Department of Investigation311Search all NYC.gov websites

DOI's Mission and History

DOI serves as the City’s independent inspector general.  Pursuant to the City Charter, DOI reports to the Mayor and the City Council, but operates independently of both.  As a law enforcement agency, DOI arrests individuals who corrupt the process and issues reports on systemic government failure.  DOI has a unique ability to carry out these functions based upon (i) its complete access to all government documents, workers and information, (ii) its ability, as part of the government, to insist upon systemic changes to the governing process, and (iii) its ability to see across all government agencies.

Founded in 1873 (as the Office of the Commissioner of Accounts) in response to the looting of city funds by Boss Tweed, DOI is one of the oldest law-enforcement agencies in the country.  Over time DOI has expanded to a staff of more than 700 attorneys and investigators, including peace officers, forensic auditors, computer forensic specialists as well as administrative personnel.  With the implementation of Local Law 70 in 2014 (requiring DOI to serve as the inspector general for the NYPD) and the completion of an MOU in 2015 to bring the Health and Hospitals Corporation under DOI’s purview, DOI now has jurisdiction over all City agencies and employees as well as any entity doing business with, or receiving funds from, the City.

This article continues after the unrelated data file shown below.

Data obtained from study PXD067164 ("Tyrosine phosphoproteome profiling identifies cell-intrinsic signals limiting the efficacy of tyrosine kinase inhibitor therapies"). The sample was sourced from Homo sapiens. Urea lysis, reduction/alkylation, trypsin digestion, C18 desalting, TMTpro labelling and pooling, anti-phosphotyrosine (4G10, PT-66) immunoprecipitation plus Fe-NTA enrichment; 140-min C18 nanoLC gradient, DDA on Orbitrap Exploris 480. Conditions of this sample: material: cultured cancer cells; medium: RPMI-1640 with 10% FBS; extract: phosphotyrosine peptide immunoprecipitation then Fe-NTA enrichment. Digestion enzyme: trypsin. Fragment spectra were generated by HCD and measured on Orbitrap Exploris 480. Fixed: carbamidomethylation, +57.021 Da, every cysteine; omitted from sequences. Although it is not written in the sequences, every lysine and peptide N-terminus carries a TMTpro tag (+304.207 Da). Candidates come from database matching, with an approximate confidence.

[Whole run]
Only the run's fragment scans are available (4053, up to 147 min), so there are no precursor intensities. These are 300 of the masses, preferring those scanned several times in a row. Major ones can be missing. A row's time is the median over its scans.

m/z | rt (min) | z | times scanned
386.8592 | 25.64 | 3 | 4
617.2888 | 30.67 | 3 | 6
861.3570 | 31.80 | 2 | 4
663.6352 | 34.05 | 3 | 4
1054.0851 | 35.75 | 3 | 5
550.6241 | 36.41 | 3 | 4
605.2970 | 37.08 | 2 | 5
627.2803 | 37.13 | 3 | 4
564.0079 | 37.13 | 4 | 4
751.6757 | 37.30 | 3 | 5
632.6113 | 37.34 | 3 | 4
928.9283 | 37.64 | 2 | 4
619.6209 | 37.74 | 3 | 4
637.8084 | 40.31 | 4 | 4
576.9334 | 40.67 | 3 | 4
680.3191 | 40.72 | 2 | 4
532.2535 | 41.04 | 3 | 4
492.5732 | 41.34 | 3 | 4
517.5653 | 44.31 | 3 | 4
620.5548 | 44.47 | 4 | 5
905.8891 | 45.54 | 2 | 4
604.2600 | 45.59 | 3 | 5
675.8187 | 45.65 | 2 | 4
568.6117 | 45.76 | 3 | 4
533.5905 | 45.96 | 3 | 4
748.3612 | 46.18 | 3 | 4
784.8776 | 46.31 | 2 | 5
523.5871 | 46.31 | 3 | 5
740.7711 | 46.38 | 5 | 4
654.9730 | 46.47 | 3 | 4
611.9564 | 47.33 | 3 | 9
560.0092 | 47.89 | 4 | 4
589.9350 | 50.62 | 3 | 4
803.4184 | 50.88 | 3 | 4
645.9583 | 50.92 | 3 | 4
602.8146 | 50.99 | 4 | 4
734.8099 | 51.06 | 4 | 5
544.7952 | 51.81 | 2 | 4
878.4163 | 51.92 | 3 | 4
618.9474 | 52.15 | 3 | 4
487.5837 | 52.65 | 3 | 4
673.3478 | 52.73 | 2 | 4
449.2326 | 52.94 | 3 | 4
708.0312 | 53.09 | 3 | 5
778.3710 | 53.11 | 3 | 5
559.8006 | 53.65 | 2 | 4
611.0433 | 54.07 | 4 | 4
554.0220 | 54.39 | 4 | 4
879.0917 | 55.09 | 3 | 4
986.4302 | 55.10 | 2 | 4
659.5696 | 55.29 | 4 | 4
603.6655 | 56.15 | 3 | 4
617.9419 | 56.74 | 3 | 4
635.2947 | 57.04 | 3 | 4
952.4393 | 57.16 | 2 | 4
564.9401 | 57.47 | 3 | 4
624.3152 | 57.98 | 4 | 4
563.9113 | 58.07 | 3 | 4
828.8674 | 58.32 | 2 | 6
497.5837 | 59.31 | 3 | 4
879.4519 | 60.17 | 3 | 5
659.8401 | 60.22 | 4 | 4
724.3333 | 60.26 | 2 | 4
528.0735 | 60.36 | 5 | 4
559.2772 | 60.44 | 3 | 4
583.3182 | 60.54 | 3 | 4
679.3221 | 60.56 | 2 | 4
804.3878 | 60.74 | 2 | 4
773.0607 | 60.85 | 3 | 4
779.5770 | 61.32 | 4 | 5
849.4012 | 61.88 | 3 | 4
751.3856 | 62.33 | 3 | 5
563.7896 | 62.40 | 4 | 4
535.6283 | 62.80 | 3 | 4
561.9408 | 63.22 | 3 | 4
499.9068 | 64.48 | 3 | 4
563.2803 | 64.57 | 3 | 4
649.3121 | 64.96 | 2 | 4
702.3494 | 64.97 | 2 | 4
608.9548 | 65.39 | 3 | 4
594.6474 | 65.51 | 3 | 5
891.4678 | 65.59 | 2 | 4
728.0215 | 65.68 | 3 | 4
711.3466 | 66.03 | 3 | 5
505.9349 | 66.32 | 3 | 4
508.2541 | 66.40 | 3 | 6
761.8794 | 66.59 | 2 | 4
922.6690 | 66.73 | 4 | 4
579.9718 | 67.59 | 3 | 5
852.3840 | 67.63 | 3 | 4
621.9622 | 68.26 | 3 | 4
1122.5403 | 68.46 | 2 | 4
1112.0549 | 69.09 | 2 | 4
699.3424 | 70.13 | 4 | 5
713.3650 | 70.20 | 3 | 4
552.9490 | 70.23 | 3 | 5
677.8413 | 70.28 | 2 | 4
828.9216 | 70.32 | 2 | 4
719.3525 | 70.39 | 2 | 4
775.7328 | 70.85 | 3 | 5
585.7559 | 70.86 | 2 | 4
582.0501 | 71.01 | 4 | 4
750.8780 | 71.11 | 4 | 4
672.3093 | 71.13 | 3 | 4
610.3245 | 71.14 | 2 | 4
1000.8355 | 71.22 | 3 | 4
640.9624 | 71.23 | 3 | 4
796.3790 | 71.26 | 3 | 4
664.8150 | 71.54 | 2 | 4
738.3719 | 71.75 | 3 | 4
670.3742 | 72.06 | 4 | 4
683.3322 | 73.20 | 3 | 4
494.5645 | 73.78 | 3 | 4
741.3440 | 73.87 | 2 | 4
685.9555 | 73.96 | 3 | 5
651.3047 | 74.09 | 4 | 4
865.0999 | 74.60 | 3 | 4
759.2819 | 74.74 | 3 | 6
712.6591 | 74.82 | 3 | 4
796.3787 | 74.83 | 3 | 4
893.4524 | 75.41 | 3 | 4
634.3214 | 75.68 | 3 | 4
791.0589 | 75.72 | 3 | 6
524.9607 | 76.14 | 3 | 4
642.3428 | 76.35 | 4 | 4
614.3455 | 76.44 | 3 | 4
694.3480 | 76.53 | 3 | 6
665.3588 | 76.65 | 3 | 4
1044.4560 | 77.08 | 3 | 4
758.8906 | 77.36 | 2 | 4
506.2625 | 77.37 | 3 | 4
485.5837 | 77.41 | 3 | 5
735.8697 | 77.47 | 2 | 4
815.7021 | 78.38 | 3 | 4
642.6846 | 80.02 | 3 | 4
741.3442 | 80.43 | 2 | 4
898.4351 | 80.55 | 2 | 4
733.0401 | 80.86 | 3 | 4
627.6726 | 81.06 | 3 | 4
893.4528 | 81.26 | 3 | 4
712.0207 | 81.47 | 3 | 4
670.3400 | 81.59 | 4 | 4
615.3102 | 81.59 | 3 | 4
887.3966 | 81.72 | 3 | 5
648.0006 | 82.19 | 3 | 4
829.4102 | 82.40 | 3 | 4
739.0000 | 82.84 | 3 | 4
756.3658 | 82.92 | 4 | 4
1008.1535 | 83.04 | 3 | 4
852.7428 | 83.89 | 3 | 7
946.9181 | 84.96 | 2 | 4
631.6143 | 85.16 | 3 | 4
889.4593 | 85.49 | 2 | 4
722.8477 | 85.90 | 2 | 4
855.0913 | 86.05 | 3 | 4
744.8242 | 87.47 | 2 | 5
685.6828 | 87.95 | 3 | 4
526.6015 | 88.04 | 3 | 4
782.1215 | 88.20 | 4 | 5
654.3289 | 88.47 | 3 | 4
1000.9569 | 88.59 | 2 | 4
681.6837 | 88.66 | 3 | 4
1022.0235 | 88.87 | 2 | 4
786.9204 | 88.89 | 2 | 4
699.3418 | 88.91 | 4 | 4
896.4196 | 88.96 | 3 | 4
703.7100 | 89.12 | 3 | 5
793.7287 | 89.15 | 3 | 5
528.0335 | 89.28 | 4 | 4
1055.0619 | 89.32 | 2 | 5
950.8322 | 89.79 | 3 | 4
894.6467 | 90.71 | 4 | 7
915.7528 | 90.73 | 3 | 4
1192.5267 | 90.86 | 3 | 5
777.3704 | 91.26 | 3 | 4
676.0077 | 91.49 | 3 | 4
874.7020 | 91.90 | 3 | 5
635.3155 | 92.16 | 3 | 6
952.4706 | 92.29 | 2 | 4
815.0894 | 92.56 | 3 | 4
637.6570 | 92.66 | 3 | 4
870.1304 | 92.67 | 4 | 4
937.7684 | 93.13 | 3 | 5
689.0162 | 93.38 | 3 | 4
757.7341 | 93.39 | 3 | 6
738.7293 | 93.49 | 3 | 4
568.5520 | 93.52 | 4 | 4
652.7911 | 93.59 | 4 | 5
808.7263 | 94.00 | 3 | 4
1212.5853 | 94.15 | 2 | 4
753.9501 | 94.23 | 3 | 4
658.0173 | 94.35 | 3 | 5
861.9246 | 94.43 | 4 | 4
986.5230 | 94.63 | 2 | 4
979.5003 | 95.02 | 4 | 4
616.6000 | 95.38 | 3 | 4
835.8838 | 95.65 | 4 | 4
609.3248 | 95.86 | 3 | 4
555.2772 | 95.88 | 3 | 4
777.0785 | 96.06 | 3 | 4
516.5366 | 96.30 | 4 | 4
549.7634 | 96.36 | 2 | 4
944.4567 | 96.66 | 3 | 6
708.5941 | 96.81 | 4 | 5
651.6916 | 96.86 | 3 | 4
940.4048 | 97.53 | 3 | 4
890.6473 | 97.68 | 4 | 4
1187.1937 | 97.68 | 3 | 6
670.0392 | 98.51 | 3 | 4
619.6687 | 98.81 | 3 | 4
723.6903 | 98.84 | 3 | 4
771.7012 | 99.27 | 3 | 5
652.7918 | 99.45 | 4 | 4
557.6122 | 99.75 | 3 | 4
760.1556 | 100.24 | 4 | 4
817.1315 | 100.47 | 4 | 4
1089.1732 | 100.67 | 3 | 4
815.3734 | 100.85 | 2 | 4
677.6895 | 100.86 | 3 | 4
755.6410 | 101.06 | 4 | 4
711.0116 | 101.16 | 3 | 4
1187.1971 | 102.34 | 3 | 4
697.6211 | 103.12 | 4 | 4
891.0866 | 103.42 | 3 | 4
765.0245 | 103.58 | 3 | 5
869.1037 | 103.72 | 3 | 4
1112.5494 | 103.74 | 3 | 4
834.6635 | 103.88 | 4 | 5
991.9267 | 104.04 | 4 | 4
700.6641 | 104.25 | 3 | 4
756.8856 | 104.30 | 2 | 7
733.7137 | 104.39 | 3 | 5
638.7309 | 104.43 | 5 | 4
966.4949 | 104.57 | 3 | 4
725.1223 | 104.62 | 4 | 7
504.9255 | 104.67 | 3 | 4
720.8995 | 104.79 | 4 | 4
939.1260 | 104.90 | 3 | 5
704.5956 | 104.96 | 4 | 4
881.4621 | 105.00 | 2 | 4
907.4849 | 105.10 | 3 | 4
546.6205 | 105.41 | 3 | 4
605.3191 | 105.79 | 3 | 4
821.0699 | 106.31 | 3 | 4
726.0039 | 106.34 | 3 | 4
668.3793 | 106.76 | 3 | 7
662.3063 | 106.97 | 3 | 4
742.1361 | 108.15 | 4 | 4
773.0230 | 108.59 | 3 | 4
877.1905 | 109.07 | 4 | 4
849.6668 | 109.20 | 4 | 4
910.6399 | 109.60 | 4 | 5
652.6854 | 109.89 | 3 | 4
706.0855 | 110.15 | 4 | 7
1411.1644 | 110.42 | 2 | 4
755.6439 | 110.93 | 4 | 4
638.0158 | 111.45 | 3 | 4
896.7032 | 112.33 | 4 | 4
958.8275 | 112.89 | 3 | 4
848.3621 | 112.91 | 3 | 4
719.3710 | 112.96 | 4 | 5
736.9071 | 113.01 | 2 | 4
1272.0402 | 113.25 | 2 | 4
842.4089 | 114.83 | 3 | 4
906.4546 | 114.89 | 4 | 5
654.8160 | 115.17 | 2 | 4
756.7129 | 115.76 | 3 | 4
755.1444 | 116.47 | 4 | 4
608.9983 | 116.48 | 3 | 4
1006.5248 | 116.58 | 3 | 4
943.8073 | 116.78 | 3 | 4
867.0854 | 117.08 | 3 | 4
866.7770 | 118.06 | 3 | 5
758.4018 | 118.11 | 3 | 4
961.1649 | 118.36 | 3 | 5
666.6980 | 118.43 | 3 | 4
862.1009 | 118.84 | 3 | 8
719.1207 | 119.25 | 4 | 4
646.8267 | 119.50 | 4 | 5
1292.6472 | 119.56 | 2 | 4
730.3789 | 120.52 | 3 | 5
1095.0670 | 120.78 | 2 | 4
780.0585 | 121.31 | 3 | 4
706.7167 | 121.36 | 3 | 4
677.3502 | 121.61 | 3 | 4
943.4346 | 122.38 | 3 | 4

DOI’s major functions include investigating and referring for criminal prosecution cases of fraud, corruption and other illegal activities by City employees, contractors and others who do business with the City.  DOI is also charged with studying agency procedures to identify systemic failures and recommending improvements in order to reduce the City’s vulnerability to corruption, fraud, waste and abuse.  In addition, DOI investigates the backgrounds of persons selected to work in decision-making or sensitive City jobs, conducts checks on those who are awarded contracts with the City and acts as the investigative arm of the Conflict of Interest Board (COIB).  

DOI’s strategy attacks corruption comprehensively through systemic investigations that lead to high-impact arrests, and recommendations that result in preventive controls and operational reforms that improve the way the City runs and delivers services to all New Yorkers.